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Sunday Bulletin

Please click the image below for a more reader friendly version or to share and download a as a PDF.

Sunday Bulletin

Message from Fr Gary January 2017

Are you Saved?


Have you been greeted with the question, “Are you saved?” The question is well intentioned, but what is the Orthodox reply? To simply say, “yes,” would give a speedy conclusion to the interrogation, but would not reveal the fullness of the true Orthodox teaching of salvation.

The three stages of salvation in the Orthodox Christian Church are past, present and future. A more specific response to, “Are you saved?” would be, “I was saved, I am being saved, and I will be saved.” The road towards eternal life is an ongoing process to the Orthodox Christian.

Salvation is not a one-time deal; it is a course of action that we maintain on a daily basis. We were saved by Christ’s death on the cross, we are saved during our daily walk with Christ and we will be saved at the end of time. The three stages of Salvation are, through Baptism we are justified, during our daily walk with Christ we are sanctified, and in the end times, with Christ, we will be glorified. St. Paul explains that, “We are saved by grace through faith. (Ephesians 2:8)” Grace is God’s gift to us. Faith is our reception of that gift. Without God’s Grace and Mercy, we cannot be saved. Basically, our salvation depends strictly on God’s compassion; there is nothing we can do to earn salvation.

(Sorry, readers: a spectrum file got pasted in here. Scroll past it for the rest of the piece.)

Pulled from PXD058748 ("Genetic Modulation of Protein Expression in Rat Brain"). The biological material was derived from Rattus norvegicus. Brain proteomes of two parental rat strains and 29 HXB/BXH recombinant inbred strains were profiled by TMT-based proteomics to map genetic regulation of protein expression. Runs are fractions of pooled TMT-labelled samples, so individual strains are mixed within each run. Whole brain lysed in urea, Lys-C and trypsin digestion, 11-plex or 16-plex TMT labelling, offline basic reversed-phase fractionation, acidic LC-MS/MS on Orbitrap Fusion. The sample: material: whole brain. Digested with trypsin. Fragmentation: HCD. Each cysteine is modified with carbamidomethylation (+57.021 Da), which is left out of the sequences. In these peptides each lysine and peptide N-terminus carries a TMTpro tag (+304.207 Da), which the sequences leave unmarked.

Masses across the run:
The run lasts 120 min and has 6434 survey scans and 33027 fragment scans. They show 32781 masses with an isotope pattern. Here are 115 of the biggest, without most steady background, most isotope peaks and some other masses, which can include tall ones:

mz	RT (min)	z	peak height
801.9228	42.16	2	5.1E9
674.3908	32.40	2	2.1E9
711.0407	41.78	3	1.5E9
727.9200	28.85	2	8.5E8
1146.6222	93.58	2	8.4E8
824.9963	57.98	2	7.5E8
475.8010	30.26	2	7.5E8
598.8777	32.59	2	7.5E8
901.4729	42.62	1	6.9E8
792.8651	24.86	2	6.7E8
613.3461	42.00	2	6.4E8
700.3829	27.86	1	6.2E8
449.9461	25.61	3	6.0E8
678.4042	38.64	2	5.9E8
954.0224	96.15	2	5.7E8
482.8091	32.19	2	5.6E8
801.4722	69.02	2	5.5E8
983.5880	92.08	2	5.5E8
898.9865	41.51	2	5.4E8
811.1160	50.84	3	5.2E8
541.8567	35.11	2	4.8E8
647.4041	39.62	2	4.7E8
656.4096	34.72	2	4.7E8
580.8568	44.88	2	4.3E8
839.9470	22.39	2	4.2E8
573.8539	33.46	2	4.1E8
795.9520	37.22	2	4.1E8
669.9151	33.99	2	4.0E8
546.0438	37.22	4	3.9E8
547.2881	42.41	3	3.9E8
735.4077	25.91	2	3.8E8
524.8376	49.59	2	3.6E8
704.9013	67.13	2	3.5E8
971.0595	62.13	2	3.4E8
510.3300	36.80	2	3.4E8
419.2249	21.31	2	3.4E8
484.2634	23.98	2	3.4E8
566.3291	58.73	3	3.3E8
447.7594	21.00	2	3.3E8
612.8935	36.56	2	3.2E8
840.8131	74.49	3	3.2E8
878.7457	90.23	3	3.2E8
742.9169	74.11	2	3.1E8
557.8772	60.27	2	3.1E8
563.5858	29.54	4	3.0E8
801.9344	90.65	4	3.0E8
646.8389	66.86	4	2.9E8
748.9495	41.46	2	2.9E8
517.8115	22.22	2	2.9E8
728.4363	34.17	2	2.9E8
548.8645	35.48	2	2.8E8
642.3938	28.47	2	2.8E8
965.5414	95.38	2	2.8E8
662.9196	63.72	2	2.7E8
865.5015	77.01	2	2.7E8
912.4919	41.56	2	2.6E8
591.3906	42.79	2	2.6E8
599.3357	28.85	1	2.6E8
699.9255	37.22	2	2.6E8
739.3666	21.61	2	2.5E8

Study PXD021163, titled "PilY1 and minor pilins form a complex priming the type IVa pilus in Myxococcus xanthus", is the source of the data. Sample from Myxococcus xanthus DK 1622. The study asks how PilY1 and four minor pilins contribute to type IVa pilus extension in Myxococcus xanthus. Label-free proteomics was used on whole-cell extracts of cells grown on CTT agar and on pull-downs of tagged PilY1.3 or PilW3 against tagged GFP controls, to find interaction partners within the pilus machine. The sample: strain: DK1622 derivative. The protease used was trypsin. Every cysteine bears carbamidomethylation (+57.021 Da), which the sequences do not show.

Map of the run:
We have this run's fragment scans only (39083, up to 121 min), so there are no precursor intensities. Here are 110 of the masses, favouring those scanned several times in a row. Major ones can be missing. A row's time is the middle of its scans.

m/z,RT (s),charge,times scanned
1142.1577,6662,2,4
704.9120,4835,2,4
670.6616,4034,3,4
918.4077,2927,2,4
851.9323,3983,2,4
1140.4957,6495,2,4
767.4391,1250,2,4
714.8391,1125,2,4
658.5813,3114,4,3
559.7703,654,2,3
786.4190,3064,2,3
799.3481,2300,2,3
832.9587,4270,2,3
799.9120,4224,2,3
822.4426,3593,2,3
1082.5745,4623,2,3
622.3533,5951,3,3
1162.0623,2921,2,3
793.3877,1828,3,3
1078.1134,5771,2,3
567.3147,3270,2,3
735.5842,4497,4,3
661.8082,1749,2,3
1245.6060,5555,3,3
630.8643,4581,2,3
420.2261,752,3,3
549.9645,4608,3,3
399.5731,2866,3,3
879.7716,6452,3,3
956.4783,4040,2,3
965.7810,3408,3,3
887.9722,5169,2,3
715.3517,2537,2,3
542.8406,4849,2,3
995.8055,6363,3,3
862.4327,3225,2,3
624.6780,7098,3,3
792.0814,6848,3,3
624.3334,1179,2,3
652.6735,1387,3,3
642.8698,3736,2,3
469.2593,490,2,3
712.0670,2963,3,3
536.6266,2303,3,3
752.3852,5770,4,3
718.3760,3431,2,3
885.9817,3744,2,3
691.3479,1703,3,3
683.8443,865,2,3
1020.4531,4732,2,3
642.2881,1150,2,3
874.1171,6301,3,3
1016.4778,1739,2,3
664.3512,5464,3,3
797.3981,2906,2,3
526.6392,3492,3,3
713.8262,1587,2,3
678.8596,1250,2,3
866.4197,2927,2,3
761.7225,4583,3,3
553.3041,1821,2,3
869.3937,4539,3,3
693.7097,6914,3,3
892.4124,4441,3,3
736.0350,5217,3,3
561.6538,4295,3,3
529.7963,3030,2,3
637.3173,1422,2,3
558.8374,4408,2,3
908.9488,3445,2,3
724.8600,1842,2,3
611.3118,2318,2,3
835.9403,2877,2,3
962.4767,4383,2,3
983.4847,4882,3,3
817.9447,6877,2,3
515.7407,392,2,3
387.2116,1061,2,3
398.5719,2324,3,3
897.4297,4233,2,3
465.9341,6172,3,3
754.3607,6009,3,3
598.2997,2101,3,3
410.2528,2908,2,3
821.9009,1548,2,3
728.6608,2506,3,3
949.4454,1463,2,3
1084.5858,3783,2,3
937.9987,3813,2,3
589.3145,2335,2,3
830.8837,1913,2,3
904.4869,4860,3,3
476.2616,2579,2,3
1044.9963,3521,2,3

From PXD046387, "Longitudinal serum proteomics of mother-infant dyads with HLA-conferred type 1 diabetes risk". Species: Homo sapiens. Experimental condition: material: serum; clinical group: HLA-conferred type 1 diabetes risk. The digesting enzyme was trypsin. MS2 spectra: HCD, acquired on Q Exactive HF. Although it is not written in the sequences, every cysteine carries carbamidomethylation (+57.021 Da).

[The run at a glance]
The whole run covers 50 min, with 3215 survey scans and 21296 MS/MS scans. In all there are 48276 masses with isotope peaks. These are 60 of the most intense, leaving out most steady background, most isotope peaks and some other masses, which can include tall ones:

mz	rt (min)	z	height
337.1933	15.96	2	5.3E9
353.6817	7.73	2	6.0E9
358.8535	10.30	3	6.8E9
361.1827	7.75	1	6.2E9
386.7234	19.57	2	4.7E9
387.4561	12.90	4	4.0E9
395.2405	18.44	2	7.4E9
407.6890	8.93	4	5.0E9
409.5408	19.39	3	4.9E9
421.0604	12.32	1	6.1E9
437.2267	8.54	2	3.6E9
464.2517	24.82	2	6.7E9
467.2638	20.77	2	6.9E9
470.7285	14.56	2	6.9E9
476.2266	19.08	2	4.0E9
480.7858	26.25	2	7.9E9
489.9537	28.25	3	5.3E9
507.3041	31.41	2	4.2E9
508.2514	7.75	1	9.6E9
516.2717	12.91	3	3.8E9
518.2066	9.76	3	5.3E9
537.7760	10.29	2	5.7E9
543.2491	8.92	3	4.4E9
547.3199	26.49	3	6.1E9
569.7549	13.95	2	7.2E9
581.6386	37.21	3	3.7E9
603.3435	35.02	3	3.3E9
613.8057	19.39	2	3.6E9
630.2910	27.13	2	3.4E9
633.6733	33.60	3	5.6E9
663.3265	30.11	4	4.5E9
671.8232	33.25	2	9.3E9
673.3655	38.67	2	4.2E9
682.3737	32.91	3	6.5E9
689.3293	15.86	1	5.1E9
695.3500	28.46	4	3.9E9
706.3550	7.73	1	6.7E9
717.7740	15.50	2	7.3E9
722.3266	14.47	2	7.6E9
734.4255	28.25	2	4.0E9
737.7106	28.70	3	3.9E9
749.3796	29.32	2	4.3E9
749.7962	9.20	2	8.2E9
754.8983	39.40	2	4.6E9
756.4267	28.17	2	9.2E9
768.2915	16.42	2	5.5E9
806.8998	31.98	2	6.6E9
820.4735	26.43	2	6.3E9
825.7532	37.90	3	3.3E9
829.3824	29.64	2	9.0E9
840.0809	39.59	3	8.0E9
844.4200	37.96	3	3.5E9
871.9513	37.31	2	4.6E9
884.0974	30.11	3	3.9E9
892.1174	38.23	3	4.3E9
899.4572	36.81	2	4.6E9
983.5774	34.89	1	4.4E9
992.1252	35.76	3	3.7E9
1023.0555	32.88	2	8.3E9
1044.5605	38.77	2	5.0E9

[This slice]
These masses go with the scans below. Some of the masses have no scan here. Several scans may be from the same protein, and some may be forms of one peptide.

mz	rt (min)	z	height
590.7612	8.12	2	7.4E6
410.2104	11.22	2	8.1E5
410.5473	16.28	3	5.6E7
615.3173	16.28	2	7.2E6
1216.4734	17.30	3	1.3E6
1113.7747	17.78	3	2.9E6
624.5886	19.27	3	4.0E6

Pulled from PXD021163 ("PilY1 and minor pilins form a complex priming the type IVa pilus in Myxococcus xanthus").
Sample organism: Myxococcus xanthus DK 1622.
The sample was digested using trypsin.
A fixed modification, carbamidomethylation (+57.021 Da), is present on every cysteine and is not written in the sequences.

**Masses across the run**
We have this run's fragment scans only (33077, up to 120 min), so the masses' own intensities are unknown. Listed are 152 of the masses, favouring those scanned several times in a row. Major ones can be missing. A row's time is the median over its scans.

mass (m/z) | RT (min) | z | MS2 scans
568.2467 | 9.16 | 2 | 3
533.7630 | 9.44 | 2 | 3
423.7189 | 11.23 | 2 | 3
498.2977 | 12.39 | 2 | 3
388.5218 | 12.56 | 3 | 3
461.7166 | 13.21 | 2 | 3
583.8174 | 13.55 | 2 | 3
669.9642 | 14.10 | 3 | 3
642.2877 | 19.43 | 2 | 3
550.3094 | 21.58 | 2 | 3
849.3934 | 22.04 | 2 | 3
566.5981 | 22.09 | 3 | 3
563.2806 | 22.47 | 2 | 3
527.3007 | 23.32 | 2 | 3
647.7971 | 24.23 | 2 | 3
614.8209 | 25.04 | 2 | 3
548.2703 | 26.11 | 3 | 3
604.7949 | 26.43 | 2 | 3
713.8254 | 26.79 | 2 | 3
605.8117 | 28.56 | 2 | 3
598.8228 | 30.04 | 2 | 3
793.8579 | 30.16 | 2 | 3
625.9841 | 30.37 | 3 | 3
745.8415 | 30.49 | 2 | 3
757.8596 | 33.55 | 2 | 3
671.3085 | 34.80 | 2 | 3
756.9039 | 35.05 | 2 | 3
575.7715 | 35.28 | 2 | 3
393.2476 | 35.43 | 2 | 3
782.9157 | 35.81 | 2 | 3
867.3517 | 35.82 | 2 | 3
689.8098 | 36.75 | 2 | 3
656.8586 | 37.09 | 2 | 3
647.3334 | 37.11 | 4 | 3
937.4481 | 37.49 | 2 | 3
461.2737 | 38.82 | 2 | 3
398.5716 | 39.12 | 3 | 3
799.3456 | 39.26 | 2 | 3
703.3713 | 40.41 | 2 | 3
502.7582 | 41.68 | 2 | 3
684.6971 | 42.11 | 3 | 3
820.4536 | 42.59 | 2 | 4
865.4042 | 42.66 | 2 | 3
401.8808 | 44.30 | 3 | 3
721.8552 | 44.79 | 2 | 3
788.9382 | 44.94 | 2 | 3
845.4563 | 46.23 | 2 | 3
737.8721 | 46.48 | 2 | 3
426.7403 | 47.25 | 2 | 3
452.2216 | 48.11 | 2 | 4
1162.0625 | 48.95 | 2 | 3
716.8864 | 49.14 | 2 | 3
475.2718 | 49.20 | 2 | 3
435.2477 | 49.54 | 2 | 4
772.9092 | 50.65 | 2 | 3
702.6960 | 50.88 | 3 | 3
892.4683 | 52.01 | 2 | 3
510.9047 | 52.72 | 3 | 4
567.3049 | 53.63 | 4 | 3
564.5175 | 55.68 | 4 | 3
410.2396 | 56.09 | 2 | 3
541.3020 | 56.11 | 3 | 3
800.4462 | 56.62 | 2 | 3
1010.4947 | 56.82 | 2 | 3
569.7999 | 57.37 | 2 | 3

Orthodoxy’s concept of “salvation” then leads to the following, very appropriate, question I received in the form of an email: “If everyone is saved at birth through God’s grace and all they need is faith to be saved, and there is nothing we can do to earn God’s Grace, what is the point of attending Church, learning more about religion and following Christ's way, because if you have faith you don't need to work very hard to be saved?”

The best way to respond to this question is to break it down into its components. “Is everyone saved at birth through God’s grace?” At the service of the Forty-Day Churching of a child, the Priest prays, “So that when the child is made worthy of Holy Baptism, it may gain the portion of the elect of Your Kingdom, safeguarded with us by the grace of the Holy Trinity.” We receive God’s grace at Baptism; this is the first step in attaining God’s gift of grace and entering salvation.

“All we need is faith to be saved?” Yes, but this leads to the classic Christian debate of “are we saved by works or by faith?” Our faith in Christ produces fruits, those fruits then are the good works we display during our daily walk with Christ. Therefore, faith and work go hand in hand. Our faith in God and our love for Him produce good works.

“Then there is nothing we can do to earn God’s Grace?” Right, regardless of how many souls we bring to Christ, the amount of empty stomachs we fill and the number of backs we clothe, there is nothing we can do to earn God’s Grace. His Grace is a gift. “Faith is man’s hand reaching up to grasp the already outstretched hand of God’s grace.”